Yep, that’s right, scientists have been studying the connection of today’s modern birds to their long-lost relatives, the dinosaurs. For many years, paleontologists believed that all dinosaurs were just giant lizard-like creatures.
Relatively recent discoveries in China have changed the minds of many scientists. This area of Northeastern China has attracted paleontologists to explore the lake and volcanic ash deposits abundant with ancient fossils. These fossils are bird-like in structure and lead to the newly held belief that many dinosaurs were feathered.
A local farmer dug in the rock and knew he had something special when he found the first fossil of Confuciusornis (sacred bird of Confucius). The fossil, about the size of a modern-day crow, had a beak and feathers with a long plumage tail. Since this discovery, more digging into the rocks in the region has unearthed other ancient flying dinosaurs, protopteryx, Sapeornis, and Yanornis.
But these are not the only flying dinosaurs. Long before Confuciusornis, Archaeopteryx was dated to have lived 150 million-years-ago, and part of the Avialae clade. These are the closest relatives to modern birds. They had larger braincases, feathers, and pneumatic bones like today’s birds; but also had teeth, three-fingered hands and claws, and a long, stiffened tail like dinosaurs.
But when you ask a child about ancient creatures of the sky, most will answer with the pterodactyl. The pterodactyl is one type of Pterosaur that ranges in size from a fighter jet to a sparrow. With HUGE heads, long necks, heavy bones, and stiff skin-like wings, these flying lizards were terrifying carnivores to the dinosaurs living below.
The Pterosaurs evolved significantly over time. They lived from 251 million years ago to 66 million years ago, and in that time, some species got larger, while others showed different ways they took off for flight. But the most baffling to many scientists is how they were able to hold up their giant heads. Paleontologists at the University of Illinois at Urbana-Champaign have recently had a breakthrough modeling how the vertebrae were arranged to create a strong structure.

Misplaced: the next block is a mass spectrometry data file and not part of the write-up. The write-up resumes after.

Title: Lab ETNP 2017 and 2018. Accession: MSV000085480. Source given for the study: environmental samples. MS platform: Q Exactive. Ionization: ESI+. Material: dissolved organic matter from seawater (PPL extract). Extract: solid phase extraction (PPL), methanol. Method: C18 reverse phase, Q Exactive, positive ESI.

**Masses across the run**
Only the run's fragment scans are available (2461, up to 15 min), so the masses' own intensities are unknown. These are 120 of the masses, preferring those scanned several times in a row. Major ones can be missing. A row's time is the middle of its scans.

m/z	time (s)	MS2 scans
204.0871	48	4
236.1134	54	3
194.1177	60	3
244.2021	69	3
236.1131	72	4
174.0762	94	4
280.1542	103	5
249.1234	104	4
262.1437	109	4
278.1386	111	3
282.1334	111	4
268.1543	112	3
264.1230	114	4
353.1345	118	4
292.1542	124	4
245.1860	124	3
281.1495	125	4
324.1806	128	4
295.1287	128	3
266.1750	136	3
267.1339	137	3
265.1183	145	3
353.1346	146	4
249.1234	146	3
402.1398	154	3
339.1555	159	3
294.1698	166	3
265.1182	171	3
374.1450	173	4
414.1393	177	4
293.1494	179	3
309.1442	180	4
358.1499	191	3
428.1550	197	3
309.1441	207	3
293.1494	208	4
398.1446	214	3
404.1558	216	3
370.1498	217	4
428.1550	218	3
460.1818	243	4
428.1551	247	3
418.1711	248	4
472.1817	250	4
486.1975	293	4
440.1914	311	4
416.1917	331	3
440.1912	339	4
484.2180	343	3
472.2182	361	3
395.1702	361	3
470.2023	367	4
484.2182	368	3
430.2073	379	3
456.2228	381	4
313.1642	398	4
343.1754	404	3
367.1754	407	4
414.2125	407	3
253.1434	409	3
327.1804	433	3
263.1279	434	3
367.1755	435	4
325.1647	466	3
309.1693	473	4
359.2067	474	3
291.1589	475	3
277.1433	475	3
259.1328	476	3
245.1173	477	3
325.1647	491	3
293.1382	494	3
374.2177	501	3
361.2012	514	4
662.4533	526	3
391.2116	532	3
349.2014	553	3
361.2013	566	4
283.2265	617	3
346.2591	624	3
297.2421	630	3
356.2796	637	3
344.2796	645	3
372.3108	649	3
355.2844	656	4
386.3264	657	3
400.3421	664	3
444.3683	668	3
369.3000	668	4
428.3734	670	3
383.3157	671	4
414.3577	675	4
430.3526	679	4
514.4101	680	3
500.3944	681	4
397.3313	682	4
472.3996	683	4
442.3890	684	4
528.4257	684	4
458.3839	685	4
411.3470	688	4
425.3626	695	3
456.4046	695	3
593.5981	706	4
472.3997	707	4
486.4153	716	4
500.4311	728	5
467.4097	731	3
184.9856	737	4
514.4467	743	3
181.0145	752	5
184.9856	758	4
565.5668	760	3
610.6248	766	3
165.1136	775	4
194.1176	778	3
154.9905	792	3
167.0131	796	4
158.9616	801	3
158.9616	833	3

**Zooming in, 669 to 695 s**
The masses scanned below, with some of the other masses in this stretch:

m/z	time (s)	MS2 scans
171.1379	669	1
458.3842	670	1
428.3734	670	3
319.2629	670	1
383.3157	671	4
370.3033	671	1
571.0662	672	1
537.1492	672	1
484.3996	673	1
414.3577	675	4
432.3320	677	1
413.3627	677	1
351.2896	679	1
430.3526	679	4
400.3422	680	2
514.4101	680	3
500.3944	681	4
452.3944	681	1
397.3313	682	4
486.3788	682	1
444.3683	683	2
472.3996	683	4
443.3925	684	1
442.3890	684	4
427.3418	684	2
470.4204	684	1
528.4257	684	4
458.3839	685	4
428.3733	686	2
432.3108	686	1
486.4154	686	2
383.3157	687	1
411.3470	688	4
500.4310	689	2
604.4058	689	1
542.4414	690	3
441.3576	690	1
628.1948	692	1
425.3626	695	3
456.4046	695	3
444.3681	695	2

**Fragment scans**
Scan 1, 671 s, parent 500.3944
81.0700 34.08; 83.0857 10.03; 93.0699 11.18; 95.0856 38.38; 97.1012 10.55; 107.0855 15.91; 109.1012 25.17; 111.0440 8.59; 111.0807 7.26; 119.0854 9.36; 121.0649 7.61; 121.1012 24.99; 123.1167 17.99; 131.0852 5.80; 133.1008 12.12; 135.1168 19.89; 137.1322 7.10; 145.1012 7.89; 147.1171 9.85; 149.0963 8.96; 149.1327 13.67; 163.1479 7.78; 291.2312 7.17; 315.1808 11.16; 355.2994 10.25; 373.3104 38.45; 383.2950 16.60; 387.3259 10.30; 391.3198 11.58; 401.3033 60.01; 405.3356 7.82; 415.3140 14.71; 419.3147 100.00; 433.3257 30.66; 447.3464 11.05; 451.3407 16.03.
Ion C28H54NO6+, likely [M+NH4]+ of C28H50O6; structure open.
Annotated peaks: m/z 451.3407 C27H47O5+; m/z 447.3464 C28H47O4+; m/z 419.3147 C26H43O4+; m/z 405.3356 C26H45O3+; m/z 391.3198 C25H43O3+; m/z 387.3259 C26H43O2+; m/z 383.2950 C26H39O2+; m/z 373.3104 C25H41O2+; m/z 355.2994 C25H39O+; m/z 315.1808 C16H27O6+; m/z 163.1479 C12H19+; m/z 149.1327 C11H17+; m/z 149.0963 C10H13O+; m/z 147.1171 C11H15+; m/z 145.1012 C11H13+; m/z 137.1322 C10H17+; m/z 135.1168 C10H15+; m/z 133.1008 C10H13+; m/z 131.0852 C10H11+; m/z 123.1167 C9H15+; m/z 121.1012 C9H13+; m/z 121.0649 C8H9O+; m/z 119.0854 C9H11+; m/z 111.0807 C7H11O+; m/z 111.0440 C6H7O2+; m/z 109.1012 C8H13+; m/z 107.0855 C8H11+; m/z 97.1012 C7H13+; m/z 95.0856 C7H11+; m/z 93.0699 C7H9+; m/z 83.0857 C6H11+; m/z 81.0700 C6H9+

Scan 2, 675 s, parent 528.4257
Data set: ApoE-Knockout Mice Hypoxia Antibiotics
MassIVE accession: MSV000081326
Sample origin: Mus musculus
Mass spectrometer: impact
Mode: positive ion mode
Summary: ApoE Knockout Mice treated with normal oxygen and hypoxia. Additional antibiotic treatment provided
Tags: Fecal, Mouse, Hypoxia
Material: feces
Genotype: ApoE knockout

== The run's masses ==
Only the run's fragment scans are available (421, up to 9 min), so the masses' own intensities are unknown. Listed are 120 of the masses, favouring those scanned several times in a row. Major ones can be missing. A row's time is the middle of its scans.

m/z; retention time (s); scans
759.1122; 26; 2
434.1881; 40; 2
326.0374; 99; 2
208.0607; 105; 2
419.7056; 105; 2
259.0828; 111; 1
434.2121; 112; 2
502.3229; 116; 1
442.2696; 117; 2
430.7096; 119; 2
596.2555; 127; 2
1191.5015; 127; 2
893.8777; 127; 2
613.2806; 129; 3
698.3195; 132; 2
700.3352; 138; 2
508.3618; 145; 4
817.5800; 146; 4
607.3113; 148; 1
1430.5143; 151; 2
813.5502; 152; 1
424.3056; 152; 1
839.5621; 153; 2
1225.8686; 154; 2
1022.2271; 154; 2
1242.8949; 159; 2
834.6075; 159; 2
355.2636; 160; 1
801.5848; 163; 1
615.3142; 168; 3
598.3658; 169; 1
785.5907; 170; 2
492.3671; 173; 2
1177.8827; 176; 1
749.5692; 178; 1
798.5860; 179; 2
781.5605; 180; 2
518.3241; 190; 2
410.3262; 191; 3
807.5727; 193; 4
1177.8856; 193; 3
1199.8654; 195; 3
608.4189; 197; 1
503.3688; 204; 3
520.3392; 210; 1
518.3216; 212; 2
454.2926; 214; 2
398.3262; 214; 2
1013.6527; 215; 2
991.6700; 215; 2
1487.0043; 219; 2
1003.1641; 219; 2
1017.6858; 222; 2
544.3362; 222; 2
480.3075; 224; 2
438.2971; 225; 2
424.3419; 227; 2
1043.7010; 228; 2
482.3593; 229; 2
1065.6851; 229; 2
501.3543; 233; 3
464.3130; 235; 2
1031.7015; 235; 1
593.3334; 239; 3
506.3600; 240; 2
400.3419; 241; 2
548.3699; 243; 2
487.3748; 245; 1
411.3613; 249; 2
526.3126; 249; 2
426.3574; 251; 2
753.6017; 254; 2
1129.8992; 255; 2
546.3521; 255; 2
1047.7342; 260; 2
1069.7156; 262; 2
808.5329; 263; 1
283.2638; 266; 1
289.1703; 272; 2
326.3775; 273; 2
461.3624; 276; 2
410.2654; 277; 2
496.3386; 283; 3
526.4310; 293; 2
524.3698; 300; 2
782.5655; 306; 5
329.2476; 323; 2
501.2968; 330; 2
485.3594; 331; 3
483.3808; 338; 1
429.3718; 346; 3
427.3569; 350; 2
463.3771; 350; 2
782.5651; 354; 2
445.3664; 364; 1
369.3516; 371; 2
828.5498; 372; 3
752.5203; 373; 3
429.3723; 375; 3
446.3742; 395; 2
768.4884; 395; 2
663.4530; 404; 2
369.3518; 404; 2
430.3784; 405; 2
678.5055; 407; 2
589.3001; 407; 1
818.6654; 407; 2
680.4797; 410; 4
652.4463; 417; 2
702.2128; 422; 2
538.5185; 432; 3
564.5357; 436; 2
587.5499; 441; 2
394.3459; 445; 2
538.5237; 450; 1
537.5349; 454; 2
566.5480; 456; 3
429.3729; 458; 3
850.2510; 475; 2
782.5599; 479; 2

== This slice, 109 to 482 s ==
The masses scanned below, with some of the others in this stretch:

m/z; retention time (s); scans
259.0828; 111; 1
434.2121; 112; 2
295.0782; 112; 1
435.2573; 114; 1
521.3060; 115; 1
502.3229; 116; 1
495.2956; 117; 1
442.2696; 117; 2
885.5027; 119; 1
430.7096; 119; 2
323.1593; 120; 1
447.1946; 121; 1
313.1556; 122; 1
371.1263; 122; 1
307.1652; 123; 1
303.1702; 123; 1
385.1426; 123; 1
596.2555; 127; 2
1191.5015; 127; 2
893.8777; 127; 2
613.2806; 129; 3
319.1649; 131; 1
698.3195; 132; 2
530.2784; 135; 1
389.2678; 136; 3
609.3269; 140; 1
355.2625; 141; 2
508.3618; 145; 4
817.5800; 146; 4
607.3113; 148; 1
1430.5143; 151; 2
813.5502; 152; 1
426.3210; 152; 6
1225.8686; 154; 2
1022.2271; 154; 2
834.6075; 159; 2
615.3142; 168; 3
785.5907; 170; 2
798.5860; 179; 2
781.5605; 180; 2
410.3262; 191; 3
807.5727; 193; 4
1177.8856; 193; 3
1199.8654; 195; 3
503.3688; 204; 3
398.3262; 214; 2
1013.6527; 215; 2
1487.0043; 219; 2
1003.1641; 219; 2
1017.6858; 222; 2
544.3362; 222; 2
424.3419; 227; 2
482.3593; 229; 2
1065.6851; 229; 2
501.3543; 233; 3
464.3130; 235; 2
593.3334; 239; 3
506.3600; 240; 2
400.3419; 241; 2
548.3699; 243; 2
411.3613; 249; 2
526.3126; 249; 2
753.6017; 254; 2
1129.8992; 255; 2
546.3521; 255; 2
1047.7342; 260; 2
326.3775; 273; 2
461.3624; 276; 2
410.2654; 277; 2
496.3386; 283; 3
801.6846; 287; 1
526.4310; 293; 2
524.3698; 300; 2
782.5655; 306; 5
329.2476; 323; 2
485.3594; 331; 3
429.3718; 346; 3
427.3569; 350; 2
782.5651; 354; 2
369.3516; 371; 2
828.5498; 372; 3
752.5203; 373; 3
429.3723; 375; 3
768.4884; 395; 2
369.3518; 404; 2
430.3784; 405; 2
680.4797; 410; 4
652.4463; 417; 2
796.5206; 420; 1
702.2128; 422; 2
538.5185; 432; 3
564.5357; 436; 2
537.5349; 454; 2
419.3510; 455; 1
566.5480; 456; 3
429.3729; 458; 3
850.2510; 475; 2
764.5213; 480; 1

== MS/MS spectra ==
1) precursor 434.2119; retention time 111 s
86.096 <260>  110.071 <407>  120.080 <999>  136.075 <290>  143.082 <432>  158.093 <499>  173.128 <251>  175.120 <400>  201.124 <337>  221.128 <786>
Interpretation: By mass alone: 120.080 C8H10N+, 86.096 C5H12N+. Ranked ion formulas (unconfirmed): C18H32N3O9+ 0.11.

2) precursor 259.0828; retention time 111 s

We are excited to introduce a relatively new pterosaur to young readers this fall, the Hatzegopteryx. They were giants of the sky and believed to be a dominant predator in the area now known as Romania. The first fossil was found in 2002 in Transylvania.
Timothy J. Bradley’s story, I am Hatzegopteryx follows a Hatzegopteryx from egg to extinction as he grows and learns to soar. Written in simple three-word sentences, even the smallest dinosaur enthusiast will be reading this book in no time. Learn more about the book and the author, even download the “For Creative Minds” section on the book’s homepage.
Author Jennifer Keats Curtis caught up with Michelle Harvey, Maggie’s Keeper, for elephant day. We thank Jennifer for giving us a look at Maggie’s new life on the blog today.
Special thanks to Maggie’s keeper, Michelle Harvey, for providing an update on this precious pachyderm, who turns 39 years young this year!
Michelle continues to be involved with her beloved elephant, now as a volunteer with the Performing Animal Welfare Society (PAWS) in California. During a recent visit, Maggie rumbled hello, and Michelle confessed, “Maggie will always be my favorite, although I love all of the elephants very much!”
According to Michelle, every day, Maggie and the other elephants still lumber about PAWS’ natural, grassy, rolling hills. “Lulu and Toka are her best friends, and it makes me so happy to see them together. Mara and Thika are part of the group too, but these two go off and explore a different habitat.” At night, all five females return to the heated barn for meals, warm water, Boomer® balls, and togetherness. They “interact, touching each other with their trunks, trading hay and branches and trumpeting and rumbling. Each day, after time apart, they greet each other with excitement. This teaches me that there is always a time to celebrate!”
During her last visit, Michelle offered Maggie, Lulu, and Toka hay and alfalfa for a midday feeding along with something special—a little candy treat—and was treated to one of her favorite sounds, the elephants rumbling. Maggie carried her hay in her trunk and then stood right next to Lulu to eat. Even after working with elephants for many years, Michelle remains awed by the dexterity of their trunks. “They can pick up such tiny objects!”
As always, Michelle is grateful that Maggie resides at PAWS, “a peaceful place and the sun shines even in winter,” so Maggie will never be cold again. And, she reminds us all, “It’s never too late to do the right thing.”
Jennifer and illustrator Phyllis Saroff will host a virtual paint party for families at East Salisbury Elementary on March 30th. If you would like to book Jennifer or Phyllis for an event with your school or community group, email us for contact information at heather @ arbordalepublishing.com.